|Troyce Eual Guice|
St. Joseph, Tensas Parish, Louisiana, USNovember 1, 1932
|Died||March 29, 2008 (aged 75)|
Natchez, Adams County, Mississippi, USA
|Resting place||Natchez City Cemetery in Natchez, Mississippi|
|Alma mater||Joseph Moore Davidson High School|
University of Southern Mississippi
|Occupation||Businessman and farmer|
|Political party||Democratic candidate for U.S. Senate, 1966 and 1996|
|Spouse(s)||Lynda McLaurin Guice|
Carroll Smith of Germantown, Tennessee
Kimberly Morrow of Opelousas
Troyce Eual Guice (November 1, 1932 – March 29, 2008) was a businessman in northeastern Louisiana who twice ran for the United States Senate in campaigns thirty years apart, 1966 and 1996. A conservative Democrat, Guice later moved to nearby Natchez, Mississippi. There he joined the Republican Party and became a donor.
Background[edit | edit source]
Guice was born in St. Joseph in Tensas Parish, to Ivy Eual Guice (1910–1994) and the former Tressie Westbrook (1911–1999), later of Vidalia. Tensas Parish, the smallest of Louisiana's sixty-four parishes, is located along the west side of the Mississippi River north of Natchez, Mississippi, where Guice spent his later years.
Guice graduated from the former Joseph Moore Davidson High School, which was then segregated. He attended the University of Southern Mississippi in Hattiesburg. He served in the United States National Guard.
In 1954, Guice opened his Buick dealership in Ferriday in Concordia Parish. He relocated to Wisner in 1958 with his Guice Chevrolet, but moved the dealership to Ferriday in 1959. He launched his farming operation at that time. Three decades later, he opened another Chevrolet dealership in Winnsboro in Franklin Parish, also in northeast Louisiana.
The Natchez restaurant closed after a casino opened nearby, as the business became noncompetitive. "The bottom line is that money they're spending at the casino is money they're not spending at other businesses," Guice said in an interview with Casino City Times on March 17, 2003. Guice also traded stock on the Internet. In an interview with the Natchez Democrat newspaper, he described his investment strategy after September 11, 2001, as one of "watching and waiting" though he remained optimistic about long-term investor prospects.
Political activities[edit | edit source]
In 1966, Guice challenged entrenched U.S. Senator Allen J. Ellender of Houma in Terrebonne Parish in south Louisiana. A liberal candidate who supported the civil rights agenda also entered the race, then State Senator J.D. DeBlieux, a Caldwell Parish native who represented a Baton Rouge-area district. Ellender swept to his sixth and, as it turned out, last term. Guice, unable to gain sufficient name recognition, finished last in the race with some 74,000 votes (11 percent).
In 1975, Guice entered the first-ever jungle primary in Louisiana for the District 21 seat in the Louisiana House of Representatives. He sought to succeed Representative (and former state senator) J.C. "Sonny" Gilbert of Catahoula Parish. However, Guice, despite backing from the Concordia Parish sheriff, did not make the second round of balloting, called the general election in Louisiana. Dan Richey, then of Ferriday, a former neighbor of Guice, defeated former state Representative David I. Patten for the seat.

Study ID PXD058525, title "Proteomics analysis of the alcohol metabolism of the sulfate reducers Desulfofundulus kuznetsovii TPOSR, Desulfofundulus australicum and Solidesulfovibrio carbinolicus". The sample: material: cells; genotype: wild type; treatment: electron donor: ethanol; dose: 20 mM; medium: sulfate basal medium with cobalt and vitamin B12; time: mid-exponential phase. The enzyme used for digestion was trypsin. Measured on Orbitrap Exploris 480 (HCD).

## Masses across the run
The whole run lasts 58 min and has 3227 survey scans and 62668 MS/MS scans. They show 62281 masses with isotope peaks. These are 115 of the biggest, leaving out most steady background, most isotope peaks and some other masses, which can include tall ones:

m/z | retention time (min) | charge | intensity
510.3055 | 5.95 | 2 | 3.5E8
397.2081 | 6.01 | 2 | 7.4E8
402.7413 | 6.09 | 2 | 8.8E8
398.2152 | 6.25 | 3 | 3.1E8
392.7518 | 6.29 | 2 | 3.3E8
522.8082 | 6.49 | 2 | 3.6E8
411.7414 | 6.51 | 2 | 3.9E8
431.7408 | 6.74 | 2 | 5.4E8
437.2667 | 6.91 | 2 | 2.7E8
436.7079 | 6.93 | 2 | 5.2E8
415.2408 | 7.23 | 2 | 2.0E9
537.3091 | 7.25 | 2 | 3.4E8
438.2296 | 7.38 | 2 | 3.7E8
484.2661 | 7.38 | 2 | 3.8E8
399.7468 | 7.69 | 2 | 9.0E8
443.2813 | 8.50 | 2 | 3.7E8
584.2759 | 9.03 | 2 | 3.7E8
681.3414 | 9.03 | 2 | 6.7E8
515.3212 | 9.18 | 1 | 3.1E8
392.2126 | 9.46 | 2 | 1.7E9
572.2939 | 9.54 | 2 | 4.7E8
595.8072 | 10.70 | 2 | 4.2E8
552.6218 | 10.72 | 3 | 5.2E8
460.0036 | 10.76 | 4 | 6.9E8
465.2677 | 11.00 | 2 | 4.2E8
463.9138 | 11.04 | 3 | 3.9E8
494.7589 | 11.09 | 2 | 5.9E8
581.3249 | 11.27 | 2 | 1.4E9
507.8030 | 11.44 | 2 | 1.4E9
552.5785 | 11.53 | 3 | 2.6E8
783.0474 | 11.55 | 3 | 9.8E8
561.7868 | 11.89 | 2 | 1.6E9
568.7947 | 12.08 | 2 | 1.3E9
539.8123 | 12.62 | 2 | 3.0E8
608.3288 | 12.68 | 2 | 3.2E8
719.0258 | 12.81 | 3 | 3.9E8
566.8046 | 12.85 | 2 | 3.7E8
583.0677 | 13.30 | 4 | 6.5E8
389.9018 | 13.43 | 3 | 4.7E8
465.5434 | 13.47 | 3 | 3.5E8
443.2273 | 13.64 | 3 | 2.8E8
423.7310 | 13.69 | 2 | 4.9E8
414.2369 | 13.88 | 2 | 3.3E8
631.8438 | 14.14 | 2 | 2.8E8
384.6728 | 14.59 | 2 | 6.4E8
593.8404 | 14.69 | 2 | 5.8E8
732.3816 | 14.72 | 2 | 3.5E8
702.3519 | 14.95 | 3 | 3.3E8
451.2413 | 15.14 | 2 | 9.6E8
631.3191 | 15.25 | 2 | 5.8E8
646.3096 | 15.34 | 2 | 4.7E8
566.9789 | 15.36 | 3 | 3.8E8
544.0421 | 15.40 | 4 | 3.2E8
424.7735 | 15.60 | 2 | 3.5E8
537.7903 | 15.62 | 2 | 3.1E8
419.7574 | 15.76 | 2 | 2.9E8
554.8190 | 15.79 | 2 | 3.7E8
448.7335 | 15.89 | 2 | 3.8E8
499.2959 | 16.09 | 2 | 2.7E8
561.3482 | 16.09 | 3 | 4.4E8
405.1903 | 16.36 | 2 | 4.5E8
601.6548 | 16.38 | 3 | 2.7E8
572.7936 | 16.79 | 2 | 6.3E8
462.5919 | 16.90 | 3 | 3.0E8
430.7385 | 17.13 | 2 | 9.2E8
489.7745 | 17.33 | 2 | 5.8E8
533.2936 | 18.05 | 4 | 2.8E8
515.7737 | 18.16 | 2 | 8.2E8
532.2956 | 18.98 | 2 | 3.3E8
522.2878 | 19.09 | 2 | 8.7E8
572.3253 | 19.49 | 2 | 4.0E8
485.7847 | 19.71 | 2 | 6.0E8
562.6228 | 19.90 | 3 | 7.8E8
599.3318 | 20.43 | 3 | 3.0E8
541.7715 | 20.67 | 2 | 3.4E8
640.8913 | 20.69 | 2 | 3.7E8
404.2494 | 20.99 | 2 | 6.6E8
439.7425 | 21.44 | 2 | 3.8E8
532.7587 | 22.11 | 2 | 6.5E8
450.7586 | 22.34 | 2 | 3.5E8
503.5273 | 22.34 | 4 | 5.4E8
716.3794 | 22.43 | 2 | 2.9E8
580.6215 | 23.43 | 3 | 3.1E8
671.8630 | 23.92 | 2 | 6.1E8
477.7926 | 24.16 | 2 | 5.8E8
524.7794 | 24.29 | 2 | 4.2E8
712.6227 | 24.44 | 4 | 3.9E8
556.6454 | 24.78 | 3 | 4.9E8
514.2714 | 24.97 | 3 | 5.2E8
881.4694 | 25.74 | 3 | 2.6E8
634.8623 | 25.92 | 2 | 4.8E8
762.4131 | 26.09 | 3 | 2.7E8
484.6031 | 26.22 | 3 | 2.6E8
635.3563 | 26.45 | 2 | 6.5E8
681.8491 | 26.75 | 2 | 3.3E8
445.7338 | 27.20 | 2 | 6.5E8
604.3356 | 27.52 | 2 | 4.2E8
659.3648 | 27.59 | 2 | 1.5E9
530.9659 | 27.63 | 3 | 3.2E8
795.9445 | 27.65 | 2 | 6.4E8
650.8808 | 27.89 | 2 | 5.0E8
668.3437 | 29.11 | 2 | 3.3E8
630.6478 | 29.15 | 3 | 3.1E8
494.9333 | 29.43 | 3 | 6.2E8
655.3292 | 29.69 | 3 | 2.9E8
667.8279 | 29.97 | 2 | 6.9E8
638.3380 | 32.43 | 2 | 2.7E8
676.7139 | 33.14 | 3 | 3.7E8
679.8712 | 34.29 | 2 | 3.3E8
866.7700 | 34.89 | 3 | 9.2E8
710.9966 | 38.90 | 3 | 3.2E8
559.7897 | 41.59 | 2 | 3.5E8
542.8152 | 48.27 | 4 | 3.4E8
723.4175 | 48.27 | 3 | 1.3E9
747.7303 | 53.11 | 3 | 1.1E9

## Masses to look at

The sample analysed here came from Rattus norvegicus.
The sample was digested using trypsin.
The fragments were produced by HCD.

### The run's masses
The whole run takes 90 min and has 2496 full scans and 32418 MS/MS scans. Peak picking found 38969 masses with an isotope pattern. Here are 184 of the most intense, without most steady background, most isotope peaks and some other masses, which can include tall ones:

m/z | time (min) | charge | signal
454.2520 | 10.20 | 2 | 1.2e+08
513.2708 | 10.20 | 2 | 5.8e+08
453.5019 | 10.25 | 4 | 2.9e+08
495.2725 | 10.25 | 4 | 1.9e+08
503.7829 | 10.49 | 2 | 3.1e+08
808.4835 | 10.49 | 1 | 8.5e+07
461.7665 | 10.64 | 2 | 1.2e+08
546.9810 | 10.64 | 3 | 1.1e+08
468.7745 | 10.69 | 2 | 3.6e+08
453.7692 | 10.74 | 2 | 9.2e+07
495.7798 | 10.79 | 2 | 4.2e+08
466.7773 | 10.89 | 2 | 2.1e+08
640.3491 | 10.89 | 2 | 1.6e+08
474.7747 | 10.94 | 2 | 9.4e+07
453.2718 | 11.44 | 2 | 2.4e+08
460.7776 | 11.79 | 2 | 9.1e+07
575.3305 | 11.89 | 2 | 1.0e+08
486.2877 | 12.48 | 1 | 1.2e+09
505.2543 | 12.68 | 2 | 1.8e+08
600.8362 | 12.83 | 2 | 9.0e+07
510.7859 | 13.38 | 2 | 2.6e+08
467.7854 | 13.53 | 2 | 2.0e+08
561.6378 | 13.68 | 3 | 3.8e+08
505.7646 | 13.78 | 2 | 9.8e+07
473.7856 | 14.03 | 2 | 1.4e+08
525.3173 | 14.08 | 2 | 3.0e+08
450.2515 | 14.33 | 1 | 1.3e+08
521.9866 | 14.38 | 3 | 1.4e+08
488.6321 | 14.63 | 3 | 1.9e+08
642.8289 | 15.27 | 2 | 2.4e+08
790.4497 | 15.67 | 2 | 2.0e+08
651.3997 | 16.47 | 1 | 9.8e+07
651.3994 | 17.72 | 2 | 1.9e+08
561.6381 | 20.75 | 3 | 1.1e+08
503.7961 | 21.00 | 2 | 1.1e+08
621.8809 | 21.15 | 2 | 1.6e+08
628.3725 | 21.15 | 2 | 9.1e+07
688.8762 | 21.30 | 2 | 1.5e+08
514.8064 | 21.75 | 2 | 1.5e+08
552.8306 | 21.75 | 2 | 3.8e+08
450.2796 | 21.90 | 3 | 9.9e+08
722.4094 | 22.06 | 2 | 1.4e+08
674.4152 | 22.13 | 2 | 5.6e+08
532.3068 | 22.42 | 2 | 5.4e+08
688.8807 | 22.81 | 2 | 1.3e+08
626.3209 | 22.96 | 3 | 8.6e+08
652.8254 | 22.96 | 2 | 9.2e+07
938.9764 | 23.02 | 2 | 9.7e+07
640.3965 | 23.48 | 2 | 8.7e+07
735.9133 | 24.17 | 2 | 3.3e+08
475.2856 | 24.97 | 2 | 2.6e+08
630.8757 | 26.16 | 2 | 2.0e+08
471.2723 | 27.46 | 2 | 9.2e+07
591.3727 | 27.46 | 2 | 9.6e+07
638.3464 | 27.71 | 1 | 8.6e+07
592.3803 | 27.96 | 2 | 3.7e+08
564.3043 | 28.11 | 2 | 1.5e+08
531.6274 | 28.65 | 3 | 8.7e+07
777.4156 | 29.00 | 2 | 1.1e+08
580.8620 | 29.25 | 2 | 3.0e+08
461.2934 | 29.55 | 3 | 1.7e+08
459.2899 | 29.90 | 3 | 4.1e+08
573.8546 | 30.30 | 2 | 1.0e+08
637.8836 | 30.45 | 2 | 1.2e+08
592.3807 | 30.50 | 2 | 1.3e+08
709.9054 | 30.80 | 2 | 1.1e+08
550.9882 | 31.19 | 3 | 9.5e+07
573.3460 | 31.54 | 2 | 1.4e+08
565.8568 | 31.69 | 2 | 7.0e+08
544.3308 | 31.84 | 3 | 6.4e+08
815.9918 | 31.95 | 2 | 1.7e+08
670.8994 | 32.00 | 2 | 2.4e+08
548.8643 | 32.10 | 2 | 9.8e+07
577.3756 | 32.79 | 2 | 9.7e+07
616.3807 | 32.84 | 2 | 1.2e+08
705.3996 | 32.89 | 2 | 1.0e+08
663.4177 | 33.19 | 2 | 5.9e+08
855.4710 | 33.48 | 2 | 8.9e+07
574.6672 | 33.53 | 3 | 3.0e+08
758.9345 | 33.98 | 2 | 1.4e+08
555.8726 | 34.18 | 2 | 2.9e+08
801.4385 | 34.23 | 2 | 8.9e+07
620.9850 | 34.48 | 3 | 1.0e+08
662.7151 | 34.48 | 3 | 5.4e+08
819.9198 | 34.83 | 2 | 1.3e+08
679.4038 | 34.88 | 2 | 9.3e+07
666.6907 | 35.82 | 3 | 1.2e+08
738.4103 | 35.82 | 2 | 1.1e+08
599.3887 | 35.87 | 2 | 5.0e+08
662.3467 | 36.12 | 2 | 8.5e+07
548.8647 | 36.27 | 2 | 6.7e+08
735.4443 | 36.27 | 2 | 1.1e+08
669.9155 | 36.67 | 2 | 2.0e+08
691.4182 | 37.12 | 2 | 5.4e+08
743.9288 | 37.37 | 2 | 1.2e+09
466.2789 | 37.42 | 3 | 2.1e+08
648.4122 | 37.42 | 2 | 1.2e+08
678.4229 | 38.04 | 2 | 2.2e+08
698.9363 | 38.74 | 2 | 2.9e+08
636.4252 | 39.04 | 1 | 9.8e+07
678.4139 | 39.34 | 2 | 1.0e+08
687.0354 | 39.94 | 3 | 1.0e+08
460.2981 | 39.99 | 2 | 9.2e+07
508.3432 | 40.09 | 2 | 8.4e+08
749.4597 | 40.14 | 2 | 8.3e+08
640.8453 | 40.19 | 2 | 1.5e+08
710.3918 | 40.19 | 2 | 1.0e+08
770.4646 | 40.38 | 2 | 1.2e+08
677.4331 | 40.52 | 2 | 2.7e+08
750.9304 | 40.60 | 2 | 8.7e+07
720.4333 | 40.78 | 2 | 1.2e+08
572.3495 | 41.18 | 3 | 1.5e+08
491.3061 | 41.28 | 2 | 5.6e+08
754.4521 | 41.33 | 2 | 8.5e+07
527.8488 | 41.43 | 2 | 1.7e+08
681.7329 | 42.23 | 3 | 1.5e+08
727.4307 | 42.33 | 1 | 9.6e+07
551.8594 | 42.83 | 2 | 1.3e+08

Guice re-entered politics in the 1996 race, after Democratic U.S. Senator J. Bennett Johnston, Jr., Ellender's long-term successor, first elected in 1972, retired after four terms. Guice was a minor candidate in the race, finishing with 15,277 votes (1.24 percent). At some point thereafter, Guice began donating to Republican candidates.
Death[edit | edit source]
Guice died in a Natchez hospital after a lengthy illness. Survivors included his wife, the former Lynda McLaurin of Natchez; three daughters, Carroll Smith of Germantown, Tennessee; Kimberly Morrow of Opelousas, Louisiana; and Anne McDaniel of Natchez; a son, Westbrook Guice of Natchez; seven grandchildren; two great-grandchildren; three sisters, Faye Gordin of Crystal Springs, Mississippi; Elaine Andrews of Longview, Texas, and Linda Rachalof Patterson in south Louisiana.
Services were held in Natchez on April 1, 2008. He is interred at Natchez City Cemetery.
References[edit | edit source]
- NATCHEZ, MS Political Contributions by Individuals
- Laird Funeral Home, Inc.: Obituaries
- Social Security Death Index Interactive Search
- Troyce E. Guice | thetowntalk.com | The Town Talk
- Mississippi Town Reflects on Gaming's Pros, Cons
- The Natchez Democrat – Investors take a wait, see attitude[permanent dead link]
- Congressional Quarterly Weekly Report's Guide to U.S. Elections, Senate primary elections, 1966
- State of Louisiana, Secretary of State, Members of the Louisiana House of Representatives, 1880–2008.
- http://www400.sos.louisiana.gov:8090/cgibin/?rqstyp=elcms2&rqsdta=092196[permanent dead link]; http://ap.washingtontimes.com/dynamic/external/pre-election/profilesstates/LA.html?SITE=DCTMS&SECTION=HOME&TEMPLATE=DEFAULT[permanent dead link]
Others articles of the Topics Biography AND United States : Peter Wang (cadet), Erick Erickson, Disguised Toast, Frank Voelker Sr., Francis Xavier Ransdell, Kim Kardashian, Fedmyster
Others articles of the Topics Biography AND Mississippi : John Henry Baker, William Mackenzie Davidson, J. H. Netterville, Andrew Jackson Sevier
Others articles of the Topic Biography : Raphy Santos, Julius Patrick, John Henry Baker, Katee Doland, Jack Anthony Isaacs, Graydon K. Kitchens Jr., Dan Maes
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Others articles of the Topic Mississippi : Andrew Jackson Sevier, John Henry Baker, J. H. Netterville, William Mackenzie Davidson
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